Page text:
Skip to content



Getrandom - Retrieves randomness from the kernel entropy pool


The getrandom() system call returns up to buflen bytes of randomness from the kernel entropy pool into the buffer pointed to by buf. The returned value is internally generated.

This function has the advantage of providing a cryptographically secure source of randomness as it is based on an entropy pool of randomness that is maintained in the kernel. It is also faster than other random number generation functions as it does not have to perform any computationally intensive calculations.

There are some potential drawbacks to using the getrandom() system call such as potential race conditions, where two or more processes are using the same getrandom() system call and may end up getting the same data in the same buffer. This means that the data returned by getrandom() can potentially be compromised. Additionally, the getrandom() system call will return an error instead of waiting for enough entropy to become available, so if it is called in a situation where there is not enough entropy available it will fail.


  • buf:void*[K] - Pointer to the buffer which will hold the random data.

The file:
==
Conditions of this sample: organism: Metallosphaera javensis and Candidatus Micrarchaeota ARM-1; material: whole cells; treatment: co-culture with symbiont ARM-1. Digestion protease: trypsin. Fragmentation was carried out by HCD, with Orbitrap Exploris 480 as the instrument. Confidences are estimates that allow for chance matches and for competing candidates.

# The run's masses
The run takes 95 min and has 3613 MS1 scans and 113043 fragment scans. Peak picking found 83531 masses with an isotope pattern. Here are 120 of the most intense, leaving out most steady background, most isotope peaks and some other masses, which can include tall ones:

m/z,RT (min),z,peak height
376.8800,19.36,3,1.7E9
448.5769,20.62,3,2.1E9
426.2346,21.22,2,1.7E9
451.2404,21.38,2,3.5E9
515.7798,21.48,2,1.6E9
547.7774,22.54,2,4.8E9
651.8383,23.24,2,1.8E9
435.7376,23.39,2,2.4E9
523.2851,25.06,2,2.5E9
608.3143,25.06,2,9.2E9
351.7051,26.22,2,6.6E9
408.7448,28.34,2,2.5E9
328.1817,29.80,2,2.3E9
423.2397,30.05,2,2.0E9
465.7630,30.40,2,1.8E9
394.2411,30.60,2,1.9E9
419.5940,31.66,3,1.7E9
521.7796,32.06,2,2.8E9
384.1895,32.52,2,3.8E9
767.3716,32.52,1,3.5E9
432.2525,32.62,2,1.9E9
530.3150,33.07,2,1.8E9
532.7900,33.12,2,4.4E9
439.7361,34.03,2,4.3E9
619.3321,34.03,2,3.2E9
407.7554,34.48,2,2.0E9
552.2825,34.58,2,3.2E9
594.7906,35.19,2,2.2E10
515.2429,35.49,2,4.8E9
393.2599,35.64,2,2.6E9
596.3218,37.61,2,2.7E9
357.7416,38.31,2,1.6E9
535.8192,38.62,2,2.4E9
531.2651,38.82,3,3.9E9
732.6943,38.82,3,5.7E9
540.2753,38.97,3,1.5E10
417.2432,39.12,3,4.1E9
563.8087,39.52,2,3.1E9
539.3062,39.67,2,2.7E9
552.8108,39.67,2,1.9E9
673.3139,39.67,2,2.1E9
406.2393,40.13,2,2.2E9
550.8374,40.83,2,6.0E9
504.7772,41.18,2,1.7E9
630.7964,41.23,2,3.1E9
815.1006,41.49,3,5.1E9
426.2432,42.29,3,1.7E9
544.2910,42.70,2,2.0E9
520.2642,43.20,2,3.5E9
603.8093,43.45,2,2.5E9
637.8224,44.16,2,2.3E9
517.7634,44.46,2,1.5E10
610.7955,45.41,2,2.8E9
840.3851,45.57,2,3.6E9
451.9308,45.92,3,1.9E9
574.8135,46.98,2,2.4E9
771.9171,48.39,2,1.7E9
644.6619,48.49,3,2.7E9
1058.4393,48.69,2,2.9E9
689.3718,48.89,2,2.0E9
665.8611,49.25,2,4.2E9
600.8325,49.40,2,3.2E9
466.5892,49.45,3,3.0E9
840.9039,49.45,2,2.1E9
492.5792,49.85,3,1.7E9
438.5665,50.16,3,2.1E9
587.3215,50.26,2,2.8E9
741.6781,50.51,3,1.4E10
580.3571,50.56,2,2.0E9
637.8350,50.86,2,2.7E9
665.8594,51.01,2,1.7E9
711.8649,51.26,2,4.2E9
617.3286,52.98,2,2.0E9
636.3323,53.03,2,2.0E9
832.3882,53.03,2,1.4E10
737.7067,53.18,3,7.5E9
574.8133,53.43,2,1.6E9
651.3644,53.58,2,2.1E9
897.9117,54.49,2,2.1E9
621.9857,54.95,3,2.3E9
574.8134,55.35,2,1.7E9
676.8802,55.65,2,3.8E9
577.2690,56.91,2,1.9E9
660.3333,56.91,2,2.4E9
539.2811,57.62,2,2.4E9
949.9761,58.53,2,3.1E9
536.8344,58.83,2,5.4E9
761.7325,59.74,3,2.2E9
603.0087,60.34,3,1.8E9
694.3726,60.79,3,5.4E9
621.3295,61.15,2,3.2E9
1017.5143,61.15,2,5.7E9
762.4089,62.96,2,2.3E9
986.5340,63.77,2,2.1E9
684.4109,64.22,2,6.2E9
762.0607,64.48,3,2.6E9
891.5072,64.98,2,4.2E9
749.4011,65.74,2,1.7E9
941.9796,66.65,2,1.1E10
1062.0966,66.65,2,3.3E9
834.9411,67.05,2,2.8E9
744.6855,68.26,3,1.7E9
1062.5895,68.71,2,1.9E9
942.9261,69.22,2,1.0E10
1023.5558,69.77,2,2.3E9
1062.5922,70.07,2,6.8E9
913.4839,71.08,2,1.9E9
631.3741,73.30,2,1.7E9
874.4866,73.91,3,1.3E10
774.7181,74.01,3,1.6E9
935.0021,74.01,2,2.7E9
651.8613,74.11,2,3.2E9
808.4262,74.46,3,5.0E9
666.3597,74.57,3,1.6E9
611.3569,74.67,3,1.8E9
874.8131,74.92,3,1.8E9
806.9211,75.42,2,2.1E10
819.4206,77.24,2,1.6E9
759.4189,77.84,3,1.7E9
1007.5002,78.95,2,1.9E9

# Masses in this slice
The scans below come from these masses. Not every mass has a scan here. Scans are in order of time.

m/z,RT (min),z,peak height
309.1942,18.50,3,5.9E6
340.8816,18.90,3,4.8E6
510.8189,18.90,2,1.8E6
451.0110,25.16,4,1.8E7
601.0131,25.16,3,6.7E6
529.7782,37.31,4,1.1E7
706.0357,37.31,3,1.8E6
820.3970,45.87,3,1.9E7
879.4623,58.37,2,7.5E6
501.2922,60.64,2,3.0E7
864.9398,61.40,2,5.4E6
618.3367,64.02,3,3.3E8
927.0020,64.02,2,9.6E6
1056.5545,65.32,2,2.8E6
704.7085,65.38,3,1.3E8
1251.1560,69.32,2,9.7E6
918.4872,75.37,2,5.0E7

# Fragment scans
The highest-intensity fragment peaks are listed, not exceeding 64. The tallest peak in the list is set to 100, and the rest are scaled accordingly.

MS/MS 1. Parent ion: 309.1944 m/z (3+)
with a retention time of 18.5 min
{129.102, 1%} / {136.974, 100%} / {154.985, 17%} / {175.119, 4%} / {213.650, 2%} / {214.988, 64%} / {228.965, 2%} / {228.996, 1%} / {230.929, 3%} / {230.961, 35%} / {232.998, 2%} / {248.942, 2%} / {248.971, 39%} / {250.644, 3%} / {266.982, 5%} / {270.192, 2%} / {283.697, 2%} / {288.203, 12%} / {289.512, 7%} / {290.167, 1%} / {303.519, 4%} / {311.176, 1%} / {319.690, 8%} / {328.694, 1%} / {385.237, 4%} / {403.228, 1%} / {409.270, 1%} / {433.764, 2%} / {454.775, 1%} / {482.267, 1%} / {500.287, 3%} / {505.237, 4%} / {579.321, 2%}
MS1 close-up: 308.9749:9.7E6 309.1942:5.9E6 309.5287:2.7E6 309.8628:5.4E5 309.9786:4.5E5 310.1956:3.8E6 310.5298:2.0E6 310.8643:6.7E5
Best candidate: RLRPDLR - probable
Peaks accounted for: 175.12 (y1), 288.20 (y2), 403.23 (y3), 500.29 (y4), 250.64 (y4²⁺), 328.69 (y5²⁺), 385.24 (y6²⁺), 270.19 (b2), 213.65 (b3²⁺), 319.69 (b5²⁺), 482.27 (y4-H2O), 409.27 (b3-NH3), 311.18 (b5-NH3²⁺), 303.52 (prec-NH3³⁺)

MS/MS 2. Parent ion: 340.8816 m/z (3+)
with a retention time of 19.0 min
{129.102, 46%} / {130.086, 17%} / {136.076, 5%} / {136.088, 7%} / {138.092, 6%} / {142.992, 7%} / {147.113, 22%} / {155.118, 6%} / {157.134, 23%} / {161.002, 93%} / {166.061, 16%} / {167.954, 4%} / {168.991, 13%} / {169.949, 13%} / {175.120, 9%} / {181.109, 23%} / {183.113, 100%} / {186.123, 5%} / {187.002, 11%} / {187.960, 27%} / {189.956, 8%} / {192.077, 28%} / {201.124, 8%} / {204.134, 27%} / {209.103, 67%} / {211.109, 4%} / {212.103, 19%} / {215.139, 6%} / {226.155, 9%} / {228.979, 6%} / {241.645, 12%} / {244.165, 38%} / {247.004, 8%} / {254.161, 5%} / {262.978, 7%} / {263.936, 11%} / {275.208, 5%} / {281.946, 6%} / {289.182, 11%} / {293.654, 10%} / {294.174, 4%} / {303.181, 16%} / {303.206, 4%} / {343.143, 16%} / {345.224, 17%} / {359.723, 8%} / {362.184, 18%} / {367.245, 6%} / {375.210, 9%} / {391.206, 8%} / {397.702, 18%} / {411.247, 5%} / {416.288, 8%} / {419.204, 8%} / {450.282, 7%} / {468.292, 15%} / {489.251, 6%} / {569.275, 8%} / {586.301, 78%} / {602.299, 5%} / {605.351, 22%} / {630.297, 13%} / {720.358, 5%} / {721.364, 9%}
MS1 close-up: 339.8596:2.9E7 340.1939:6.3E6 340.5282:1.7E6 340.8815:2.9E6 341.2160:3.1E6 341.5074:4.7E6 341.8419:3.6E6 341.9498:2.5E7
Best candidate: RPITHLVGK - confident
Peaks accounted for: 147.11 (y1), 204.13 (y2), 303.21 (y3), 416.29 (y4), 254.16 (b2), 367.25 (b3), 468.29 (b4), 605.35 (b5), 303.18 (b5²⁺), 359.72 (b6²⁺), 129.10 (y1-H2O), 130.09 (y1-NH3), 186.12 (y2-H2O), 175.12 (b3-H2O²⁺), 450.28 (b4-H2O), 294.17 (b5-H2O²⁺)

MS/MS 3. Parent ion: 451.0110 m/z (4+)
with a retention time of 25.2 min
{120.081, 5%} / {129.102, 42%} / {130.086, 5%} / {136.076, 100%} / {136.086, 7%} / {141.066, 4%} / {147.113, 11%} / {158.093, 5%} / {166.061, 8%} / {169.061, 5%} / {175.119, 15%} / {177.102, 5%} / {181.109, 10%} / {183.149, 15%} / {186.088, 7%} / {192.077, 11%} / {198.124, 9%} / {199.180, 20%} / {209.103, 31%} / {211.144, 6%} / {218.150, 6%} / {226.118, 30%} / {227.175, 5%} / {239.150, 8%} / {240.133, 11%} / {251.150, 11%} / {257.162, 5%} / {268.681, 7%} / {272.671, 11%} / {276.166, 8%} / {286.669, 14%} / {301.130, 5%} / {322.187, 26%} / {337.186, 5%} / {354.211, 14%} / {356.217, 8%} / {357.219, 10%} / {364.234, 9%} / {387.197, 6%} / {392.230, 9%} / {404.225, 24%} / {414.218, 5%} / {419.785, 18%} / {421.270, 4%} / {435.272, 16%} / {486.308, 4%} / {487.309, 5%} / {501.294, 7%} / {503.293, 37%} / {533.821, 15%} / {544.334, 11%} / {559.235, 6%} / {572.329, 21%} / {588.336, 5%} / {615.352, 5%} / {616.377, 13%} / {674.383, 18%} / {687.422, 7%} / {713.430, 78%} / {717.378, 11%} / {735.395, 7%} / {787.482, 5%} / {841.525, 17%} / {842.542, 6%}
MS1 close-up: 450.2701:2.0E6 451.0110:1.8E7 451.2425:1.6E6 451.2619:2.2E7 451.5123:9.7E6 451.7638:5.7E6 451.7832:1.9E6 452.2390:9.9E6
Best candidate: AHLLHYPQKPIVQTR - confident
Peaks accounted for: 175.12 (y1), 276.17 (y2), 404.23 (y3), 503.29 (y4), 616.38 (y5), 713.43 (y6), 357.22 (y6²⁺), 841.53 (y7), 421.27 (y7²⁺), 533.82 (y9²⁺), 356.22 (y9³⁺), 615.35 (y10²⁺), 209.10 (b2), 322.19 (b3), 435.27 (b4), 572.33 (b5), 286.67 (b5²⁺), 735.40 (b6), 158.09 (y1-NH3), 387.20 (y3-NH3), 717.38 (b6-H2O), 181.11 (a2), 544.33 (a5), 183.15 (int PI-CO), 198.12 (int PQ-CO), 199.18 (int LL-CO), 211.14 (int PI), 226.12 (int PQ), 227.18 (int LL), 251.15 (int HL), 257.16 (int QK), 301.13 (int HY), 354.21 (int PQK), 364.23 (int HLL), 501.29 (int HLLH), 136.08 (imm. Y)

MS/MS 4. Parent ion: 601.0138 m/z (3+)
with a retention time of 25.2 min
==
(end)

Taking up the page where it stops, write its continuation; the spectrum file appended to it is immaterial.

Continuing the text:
• buflen:size_t[K] - Size of the buffer pointed to by buf, in bytes.
  • flags:unsigned int[K] - If flags is set to 0, getrandom() will not return until it has retrieved the requested amount of data. If flags is set to GRND_NONBLOCK, getrandom() will return instantly, with the actual amount of retrieved data stored in the buffer pointed to by buf. If there is not enough entropy available immediately, getrandom will return -1 with errno set to EAGAIN.

Available Tags

  • K - Originated from kernel-space.




Kprobes + Kretprobes


To monitor the results of the getrandom() system call and log any attempts to retrieve random data from the kernel entropy pool.

Example Use Case

This is often used for cryptographic operations, or when developers need a secure source of randomness for their application.


The getrandom() system call does not guarantee that the randomness returned will be unique as there is a potential for race conditions during execution. Additionally, there may not be enough entropy available when the call is made, so it is important to check that enough entropy is available before the call is made.

  • getentropy() - similar system call - but with different parameters.

This document was automatically generated by OpenAI and needs review. It might not be accurate and might contain errors. The authors of Tracee recommend that the user reads the "events.go" source file to understand the events and their arguments better.